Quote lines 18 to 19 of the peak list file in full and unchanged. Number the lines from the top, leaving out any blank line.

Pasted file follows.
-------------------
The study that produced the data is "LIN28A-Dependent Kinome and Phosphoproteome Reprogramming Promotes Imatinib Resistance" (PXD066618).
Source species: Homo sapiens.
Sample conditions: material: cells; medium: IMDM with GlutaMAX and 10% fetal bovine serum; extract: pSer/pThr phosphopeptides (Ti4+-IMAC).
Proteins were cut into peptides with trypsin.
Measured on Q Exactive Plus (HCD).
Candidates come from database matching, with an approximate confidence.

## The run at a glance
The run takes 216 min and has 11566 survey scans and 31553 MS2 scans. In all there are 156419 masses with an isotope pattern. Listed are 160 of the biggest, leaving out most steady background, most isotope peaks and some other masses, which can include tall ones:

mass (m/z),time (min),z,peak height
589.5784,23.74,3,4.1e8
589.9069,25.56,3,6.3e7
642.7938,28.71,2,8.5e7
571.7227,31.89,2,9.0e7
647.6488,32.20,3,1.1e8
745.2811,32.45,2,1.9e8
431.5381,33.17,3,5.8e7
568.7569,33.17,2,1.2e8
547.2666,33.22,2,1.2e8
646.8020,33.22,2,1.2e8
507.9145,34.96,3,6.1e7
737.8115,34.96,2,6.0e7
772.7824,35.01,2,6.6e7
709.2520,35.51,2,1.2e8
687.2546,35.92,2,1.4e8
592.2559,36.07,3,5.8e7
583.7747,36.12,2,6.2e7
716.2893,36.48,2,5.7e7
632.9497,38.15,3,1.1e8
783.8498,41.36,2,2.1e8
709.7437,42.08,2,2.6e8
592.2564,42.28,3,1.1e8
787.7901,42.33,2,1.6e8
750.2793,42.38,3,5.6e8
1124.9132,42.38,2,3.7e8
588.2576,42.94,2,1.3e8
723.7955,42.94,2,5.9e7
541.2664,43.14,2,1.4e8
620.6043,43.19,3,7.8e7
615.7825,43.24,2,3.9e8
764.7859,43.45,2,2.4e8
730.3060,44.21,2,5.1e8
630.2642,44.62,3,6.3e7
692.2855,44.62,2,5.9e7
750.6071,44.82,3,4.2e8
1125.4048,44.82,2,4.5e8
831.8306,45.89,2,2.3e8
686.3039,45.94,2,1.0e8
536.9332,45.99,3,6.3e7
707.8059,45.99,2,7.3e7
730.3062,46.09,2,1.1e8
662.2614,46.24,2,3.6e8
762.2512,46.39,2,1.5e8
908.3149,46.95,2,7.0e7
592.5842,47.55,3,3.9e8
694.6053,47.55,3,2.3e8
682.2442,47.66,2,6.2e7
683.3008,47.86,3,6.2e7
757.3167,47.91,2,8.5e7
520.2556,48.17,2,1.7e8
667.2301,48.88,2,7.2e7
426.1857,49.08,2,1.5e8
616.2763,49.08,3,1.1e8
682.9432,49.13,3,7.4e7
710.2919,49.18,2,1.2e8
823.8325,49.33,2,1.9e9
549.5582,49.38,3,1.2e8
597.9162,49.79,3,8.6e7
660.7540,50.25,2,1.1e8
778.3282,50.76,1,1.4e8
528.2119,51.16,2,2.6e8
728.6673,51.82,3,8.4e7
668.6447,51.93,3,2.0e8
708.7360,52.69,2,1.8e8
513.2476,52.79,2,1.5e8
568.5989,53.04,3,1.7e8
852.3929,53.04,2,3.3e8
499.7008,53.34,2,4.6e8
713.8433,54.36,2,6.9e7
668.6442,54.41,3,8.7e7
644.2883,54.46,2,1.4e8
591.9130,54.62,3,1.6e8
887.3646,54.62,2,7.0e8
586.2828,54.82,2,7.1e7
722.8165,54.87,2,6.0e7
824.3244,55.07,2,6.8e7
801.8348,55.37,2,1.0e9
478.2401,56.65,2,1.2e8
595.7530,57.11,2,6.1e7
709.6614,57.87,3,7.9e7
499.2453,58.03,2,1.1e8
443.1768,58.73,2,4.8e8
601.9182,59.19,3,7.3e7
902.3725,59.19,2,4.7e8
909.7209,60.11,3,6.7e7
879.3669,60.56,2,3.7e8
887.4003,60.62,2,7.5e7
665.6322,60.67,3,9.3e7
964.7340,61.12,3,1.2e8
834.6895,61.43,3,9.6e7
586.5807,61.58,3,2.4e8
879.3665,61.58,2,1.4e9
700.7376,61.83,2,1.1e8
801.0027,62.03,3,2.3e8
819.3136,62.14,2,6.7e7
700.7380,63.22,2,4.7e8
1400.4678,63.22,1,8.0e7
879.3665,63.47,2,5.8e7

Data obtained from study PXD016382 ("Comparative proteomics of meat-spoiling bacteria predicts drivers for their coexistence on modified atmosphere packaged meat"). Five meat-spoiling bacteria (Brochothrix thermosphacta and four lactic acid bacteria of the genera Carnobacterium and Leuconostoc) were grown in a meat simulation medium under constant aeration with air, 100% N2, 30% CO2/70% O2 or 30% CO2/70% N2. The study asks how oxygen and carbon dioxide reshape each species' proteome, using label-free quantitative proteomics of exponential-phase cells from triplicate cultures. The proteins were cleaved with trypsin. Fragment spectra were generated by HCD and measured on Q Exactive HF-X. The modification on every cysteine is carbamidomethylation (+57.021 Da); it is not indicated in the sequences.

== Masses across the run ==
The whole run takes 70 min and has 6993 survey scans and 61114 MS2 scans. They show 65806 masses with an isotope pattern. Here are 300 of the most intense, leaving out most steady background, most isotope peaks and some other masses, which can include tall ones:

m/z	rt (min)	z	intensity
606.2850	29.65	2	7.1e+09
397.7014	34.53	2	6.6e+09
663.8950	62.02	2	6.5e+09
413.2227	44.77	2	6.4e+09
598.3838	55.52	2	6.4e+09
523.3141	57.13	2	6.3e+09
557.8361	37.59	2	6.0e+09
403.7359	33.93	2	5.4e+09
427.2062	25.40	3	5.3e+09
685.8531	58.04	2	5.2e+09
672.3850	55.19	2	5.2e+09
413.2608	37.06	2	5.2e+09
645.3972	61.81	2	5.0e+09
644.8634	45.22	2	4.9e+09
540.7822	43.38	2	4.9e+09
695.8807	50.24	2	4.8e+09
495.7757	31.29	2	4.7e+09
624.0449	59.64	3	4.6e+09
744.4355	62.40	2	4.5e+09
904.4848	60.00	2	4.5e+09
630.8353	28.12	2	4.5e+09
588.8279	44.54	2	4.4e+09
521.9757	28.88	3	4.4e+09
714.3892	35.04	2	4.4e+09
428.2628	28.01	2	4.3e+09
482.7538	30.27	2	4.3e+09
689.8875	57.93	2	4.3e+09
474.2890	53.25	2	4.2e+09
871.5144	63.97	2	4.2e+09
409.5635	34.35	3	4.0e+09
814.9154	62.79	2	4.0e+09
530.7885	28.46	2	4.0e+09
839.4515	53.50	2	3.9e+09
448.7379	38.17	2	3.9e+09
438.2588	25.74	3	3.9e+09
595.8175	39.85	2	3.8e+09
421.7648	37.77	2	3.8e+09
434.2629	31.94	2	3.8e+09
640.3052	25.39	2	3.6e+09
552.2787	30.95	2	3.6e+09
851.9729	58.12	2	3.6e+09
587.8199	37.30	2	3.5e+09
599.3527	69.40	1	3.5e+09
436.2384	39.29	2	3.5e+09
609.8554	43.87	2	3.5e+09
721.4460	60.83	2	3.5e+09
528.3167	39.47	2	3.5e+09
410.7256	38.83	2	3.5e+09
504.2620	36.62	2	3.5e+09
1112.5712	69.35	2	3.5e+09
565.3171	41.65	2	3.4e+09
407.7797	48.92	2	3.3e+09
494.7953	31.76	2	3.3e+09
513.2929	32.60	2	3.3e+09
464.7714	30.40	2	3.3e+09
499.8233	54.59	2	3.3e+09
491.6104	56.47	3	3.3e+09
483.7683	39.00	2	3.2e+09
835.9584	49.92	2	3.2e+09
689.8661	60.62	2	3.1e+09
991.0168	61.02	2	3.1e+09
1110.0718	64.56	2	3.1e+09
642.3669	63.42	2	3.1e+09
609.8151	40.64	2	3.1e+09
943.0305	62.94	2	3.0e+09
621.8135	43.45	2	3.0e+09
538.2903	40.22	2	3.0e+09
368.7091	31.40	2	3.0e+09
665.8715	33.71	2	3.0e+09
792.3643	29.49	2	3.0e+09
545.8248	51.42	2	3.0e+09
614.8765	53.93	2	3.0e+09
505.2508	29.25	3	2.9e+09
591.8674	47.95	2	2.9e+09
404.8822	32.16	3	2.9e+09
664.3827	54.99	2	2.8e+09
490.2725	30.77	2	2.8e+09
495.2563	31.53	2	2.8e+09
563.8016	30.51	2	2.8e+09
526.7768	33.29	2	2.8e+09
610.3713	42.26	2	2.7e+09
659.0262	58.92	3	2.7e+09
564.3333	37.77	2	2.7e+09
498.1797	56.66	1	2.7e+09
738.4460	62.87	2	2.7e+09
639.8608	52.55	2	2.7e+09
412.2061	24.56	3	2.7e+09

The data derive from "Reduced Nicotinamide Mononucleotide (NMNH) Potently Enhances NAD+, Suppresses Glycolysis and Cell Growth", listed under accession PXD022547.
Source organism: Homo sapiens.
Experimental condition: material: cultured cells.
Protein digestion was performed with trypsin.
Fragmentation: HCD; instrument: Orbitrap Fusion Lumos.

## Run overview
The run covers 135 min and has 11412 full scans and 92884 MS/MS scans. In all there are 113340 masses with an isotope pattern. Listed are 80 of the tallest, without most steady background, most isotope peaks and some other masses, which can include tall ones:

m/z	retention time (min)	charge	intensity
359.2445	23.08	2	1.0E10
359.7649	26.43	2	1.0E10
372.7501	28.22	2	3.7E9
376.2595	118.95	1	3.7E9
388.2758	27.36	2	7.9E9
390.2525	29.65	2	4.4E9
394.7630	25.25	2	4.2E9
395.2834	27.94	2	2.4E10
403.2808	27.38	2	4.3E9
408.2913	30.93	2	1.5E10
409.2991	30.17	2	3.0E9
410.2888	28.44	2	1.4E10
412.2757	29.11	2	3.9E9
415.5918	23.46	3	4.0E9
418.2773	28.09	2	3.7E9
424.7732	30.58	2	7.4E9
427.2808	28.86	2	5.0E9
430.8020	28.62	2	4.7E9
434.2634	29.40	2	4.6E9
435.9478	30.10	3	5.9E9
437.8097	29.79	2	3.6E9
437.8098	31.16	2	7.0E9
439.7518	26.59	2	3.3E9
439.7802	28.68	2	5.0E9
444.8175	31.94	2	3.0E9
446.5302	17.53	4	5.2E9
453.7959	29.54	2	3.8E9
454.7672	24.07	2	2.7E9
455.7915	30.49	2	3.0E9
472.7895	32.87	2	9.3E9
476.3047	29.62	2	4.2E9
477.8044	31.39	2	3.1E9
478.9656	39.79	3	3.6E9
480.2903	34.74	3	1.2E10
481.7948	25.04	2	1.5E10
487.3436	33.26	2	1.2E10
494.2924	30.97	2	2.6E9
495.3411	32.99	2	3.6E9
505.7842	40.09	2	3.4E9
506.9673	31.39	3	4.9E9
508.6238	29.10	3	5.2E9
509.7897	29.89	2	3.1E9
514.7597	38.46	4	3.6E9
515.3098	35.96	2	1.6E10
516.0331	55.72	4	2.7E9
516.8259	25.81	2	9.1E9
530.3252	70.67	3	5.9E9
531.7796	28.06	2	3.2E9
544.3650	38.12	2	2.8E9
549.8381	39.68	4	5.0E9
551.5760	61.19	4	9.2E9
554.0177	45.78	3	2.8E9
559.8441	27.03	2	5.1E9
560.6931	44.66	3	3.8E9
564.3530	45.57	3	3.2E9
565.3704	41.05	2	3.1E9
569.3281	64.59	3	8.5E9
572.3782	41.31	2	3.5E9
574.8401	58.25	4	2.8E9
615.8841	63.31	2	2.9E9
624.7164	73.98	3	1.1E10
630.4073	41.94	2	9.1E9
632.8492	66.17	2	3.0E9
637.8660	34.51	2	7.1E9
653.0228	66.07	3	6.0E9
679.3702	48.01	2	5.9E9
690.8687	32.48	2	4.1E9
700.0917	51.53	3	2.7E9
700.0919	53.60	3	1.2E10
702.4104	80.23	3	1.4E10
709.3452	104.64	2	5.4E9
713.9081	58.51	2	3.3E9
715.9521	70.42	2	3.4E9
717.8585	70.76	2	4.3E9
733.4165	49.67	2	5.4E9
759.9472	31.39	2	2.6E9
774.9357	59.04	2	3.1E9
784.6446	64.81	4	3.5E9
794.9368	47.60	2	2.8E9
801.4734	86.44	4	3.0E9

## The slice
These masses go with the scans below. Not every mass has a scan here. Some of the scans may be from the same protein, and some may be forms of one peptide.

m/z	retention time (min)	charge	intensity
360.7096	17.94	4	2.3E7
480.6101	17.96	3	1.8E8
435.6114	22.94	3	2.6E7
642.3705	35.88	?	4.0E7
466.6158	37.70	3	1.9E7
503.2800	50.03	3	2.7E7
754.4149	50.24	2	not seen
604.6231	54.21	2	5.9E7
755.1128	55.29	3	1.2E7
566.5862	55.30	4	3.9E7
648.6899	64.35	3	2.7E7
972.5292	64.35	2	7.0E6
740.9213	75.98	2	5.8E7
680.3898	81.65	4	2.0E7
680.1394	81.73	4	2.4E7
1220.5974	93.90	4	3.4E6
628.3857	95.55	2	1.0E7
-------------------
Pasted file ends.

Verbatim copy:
547.2666,33.22,2,1.2e8
646.8020,33.22,2,1.2e8